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Old 04-02-2012, 05:37 PM   #26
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When i read threads like this I always think about the dodo and looking at depictions in museums on Mauritius: a beautiful feathered bird that stood a metre high and weighed 20kg. It didn't go extinct because of stupidity or winglessness but because of hungry predatory sailors, ill-provisioned and vying for colonial supremacy.

I'd like to see patriarchy extinct, not men.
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Old 04-02-2012, 05:38 PM   #27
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That's a very skewed and myopic view. When I was applying to Med School, there were 37 applicants for each available slot. I wouldn't exactly call that, "easy." Although there were some misogynists on interview committees here and there, the real reason so few women got into medicine was that they didn't meet the qualifications, AND apply for med school. You can have the most brilliant woman ever, but if she didn't apply, then she didn't get in. In the same way, if she didn't take the hard sciences in high school and then in college, she wounldn't qualify. Medicine has generally been far more meritocracy based than most professions. Your analogy would however work for boards of directors of financial institutions.



I think you're giving them too much credit. It's more like 6 year olds mentally, in adult bodies.
I dunno. I think it takes that kick of testosterone and trying to get in with the female of the species that really kicks macho into high gear.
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Old 04-02-2012, 05:42 PM   #28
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I dunno. I think it takes that kick of testosterone and trying to get in with the female of the species that really kicks macho into high gear.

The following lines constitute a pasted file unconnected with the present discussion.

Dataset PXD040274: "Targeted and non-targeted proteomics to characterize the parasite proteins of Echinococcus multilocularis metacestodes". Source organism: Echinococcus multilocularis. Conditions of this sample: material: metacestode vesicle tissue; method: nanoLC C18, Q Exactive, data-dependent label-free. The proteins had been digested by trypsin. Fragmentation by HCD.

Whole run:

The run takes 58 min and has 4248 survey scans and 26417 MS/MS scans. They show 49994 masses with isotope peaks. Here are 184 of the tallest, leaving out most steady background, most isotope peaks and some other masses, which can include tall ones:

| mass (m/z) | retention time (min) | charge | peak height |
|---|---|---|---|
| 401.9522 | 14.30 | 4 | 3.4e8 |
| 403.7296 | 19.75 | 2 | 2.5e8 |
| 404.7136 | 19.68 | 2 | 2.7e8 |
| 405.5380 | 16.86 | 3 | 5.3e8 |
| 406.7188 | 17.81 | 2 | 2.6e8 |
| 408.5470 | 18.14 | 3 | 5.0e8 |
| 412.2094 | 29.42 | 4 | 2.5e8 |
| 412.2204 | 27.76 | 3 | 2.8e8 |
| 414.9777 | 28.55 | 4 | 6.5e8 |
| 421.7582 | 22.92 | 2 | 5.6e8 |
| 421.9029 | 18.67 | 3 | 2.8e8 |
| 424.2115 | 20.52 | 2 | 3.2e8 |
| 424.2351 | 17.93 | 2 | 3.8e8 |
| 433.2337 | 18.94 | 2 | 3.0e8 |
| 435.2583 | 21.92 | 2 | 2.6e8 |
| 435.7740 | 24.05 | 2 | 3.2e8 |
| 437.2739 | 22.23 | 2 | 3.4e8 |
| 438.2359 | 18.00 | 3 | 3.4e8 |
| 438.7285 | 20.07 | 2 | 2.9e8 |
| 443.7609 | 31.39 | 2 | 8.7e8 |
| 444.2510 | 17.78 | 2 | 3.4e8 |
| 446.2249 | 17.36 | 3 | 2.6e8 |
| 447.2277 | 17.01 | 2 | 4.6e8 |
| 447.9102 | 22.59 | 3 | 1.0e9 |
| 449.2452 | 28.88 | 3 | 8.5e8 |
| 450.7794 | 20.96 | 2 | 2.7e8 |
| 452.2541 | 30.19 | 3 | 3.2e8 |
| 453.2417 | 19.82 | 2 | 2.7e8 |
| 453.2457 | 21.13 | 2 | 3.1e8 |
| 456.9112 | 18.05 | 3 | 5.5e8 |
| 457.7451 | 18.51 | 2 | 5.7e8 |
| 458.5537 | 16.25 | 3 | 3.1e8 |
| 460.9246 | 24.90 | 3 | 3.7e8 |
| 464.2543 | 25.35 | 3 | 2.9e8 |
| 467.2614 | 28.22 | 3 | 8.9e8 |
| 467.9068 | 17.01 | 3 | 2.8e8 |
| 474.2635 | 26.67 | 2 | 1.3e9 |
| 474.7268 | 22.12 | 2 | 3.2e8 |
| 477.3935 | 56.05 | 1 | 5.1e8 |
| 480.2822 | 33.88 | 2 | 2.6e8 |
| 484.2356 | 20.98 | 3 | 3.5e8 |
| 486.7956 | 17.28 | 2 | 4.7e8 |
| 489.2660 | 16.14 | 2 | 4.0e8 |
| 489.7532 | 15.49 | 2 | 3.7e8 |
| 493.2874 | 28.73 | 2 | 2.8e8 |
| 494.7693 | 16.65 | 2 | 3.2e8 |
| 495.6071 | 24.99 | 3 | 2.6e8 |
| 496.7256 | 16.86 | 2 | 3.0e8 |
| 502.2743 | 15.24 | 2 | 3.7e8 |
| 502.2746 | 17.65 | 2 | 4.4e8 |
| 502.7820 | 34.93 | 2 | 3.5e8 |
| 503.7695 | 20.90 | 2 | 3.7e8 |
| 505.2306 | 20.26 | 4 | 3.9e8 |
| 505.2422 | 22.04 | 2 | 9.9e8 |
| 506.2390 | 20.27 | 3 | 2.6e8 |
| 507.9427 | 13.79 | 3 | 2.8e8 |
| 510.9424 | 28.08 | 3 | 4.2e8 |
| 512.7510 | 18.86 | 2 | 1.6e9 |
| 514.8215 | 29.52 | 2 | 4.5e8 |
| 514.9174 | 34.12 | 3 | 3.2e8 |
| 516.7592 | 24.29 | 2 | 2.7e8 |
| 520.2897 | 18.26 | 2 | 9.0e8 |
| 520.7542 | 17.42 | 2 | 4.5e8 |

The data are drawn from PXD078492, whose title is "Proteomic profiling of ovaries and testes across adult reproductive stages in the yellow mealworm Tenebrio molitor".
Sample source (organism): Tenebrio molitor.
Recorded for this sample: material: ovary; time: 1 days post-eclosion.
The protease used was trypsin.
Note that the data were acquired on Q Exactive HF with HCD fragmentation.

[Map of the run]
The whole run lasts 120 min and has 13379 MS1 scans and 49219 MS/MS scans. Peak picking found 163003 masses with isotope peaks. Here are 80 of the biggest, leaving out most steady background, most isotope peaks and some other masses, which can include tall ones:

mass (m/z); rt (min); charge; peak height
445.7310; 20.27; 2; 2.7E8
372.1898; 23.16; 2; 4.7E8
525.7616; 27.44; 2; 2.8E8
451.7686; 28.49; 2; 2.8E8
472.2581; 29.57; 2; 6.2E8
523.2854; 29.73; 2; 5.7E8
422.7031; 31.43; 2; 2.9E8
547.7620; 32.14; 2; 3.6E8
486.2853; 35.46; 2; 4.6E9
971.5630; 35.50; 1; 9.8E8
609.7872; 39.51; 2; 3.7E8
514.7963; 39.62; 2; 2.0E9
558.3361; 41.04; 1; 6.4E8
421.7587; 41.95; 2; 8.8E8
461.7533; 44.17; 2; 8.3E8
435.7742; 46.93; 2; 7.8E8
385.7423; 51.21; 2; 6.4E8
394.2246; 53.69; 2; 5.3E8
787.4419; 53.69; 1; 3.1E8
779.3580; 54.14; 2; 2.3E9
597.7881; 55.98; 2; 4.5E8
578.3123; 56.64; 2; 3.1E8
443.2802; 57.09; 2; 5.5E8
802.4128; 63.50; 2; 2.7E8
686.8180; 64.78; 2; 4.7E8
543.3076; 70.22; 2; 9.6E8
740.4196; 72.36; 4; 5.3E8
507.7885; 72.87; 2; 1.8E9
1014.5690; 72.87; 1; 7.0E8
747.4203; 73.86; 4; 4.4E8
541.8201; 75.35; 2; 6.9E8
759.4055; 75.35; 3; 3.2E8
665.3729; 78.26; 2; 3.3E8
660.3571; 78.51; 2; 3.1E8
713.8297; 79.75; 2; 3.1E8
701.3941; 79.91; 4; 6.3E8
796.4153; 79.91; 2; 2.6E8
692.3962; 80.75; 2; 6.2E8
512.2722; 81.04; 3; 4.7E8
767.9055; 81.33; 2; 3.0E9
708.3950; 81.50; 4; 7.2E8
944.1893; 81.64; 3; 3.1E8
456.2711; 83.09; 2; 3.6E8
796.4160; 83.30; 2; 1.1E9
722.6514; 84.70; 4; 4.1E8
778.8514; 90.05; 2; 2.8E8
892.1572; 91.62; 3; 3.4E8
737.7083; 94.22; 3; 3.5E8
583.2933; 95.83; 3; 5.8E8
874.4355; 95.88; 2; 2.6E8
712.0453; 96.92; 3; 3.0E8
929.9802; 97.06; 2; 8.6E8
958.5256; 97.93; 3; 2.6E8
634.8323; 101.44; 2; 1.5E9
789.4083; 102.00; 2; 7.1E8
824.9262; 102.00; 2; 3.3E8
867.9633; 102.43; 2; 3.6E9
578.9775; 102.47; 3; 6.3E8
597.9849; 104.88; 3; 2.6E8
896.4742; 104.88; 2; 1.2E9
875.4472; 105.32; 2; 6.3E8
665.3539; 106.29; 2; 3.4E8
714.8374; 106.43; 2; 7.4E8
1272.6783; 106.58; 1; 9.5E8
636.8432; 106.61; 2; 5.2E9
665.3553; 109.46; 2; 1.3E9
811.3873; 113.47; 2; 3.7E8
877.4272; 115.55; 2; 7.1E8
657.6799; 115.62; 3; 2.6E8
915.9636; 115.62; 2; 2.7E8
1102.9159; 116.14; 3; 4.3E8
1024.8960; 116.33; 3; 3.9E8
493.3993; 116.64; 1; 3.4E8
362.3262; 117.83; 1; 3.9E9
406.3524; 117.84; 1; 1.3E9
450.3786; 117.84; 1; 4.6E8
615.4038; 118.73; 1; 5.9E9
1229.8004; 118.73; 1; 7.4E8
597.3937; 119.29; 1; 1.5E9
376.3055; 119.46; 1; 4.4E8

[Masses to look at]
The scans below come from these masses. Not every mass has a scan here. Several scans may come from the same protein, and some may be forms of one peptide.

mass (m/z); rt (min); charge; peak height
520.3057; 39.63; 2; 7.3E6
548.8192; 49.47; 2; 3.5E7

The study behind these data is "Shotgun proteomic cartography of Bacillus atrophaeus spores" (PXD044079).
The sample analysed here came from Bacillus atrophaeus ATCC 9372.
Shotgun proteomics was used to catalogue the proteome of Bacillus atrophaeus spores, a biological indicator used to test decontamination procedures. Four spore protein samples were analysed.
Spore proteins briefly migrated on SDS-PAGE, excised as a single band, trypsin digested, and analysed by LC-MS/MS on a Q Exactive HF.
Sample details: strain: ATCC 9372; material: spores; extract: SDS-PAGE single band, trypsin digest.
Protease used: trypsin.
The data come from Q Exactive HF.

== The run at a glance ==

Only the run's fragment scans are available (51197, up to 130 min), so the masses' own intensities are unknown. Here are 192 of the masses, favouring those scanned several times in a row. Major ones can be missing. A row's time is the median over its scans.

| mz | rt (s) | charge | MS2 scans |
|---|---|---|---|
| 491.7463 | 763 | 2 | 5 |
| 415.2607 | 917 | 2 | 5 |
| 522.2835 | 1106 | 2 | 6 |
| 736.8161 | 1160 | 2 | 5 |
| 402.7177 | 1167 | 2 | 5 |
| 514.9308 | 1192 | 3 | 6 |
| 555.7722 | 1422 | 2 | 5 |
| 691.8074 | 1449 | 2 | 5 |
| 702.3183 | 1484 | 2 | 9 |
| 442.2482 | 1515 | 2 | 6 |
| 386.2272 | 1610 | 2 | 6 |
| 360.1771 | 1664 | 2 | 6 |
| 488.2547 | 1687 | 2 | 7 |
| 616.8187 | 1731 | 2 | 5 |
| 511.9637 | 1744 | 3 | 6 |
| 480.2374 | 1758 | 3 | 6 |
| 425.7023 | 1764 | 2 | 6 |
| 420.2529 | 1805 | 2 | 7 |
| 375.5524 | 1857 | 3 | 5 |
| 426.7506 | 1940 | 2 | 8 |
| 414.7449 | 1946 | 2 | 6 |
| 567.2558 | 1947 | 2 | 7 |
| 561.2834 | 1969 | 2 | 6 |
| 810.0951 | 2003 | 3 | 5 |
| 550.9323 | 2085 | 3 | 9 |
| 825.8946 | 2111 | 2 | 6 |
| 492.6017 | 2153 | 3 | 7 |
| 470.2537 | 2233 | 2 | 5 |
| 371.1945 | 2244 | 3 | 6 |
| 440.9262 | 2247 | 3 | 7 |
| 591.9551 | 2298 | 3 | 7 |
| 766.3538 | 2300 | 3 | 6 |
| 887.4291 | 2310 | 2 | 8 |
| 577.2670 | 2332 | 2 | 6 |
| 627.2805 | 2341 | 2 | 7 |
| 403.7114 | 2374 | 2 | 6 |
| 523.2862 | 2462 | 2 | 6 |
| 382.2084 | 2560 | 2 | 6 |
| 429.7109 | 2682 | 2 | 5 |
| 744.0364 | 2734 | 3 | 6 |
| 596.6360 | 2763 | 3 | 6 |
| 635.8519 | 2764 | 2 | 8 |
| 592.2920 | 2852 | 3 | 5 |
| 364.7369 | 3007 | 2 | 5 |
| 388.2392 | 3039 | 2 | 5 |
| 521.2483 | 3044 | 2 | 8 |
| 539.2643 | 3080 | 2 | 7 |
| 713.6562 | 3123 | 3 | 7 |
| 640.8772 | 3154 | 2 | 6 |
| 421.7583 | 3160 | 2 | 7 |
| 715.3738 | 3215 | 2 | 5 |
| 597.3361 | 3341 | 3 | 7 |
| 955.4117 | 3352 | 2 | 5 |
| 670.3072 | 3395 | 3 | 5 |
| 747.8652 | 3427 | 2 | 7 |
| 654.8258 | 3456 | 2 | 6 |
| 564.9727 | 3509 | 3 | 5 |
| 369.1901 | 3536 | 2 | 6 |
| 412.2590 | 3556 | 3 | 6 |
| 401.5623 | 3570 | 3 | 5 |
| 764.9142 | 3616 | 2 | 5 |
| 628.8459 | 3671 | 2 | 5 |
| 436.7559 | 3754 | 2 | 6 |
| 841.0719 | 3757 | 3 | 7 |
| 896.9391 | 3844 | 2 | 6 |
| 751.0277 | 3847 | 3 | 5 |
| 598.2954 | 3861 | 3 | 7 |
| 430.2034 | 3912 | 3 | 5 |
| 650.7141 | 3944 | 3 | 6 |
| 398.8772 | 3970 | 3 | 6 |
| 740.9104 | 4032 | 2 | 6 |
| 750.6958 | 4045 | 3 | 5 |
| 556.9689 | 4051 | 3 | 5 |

As much as the drug companies would like you to believe that and therefore sell you products, it doesn't really do that. If you take a man who's been castrated and put him on testosterone he doesn't turn into jack the ripper. There've been many studies that looked at aggression and sex hormones and if there is a connection, it's that the aggressive people's aggression makes them make more hormones, not the hormones making them aggressive. I forget the name of the study, but in the 50's they took violent offenders and castrated them and let them loose on society. Those men's adrenal glands then started to mass produce testosterone. Testosterone and Estrogen are unfairly blamed for normal maturational milestones as well as aberrant behavior. It's the person, not their sex hormone level.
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Old 04-02-2012, 05:45 PM   #29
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As much as the drug companies would like you to believe that and therefore sell you products, it doesn't really do that. If you take a man who's been castrated and put him on testosterone he doesn't turn into jack the ripper. Testosterone and Estrogen are unfairly blamed for normal maturational milestones.
Sorry, I wasn't being literal about testosterone. I was implying that puberty brings all new dimensions of silliness and competitiveness to macho.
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Old 04-02-2012, 05:51 PM   #30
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I'd just like to point out that there's a lot more grunting in women's tennis than there was thirty or forty years ago.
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Old 04-02-2012, 06:04 PM   #31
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I think this is when guys can't do things the previous generation considered normal abilities. Like when a guy tells his co-workers he took his bicycle to the shop to have a flat tire fixed because he's not comfortable attempting to fix it himself.

Reminds me of a favorite Heinlein quote:

A human being should be able to change a diaper, plan an invasion, butcher a hog, conn a ship, design a building, write a sonnet, balance accounts, build a wall, set a bone, comfort the dying, take orders, give orders, cooperate, act alone, solve equations, analyze a new problem, pitch manure, program a computer, cook a tasty meal, fight efficiently, die gallantly. Specialization is for insects.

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Old 04-02-2012, 06:08 PM   #32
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Reminds me of a favorite Heinlein quote: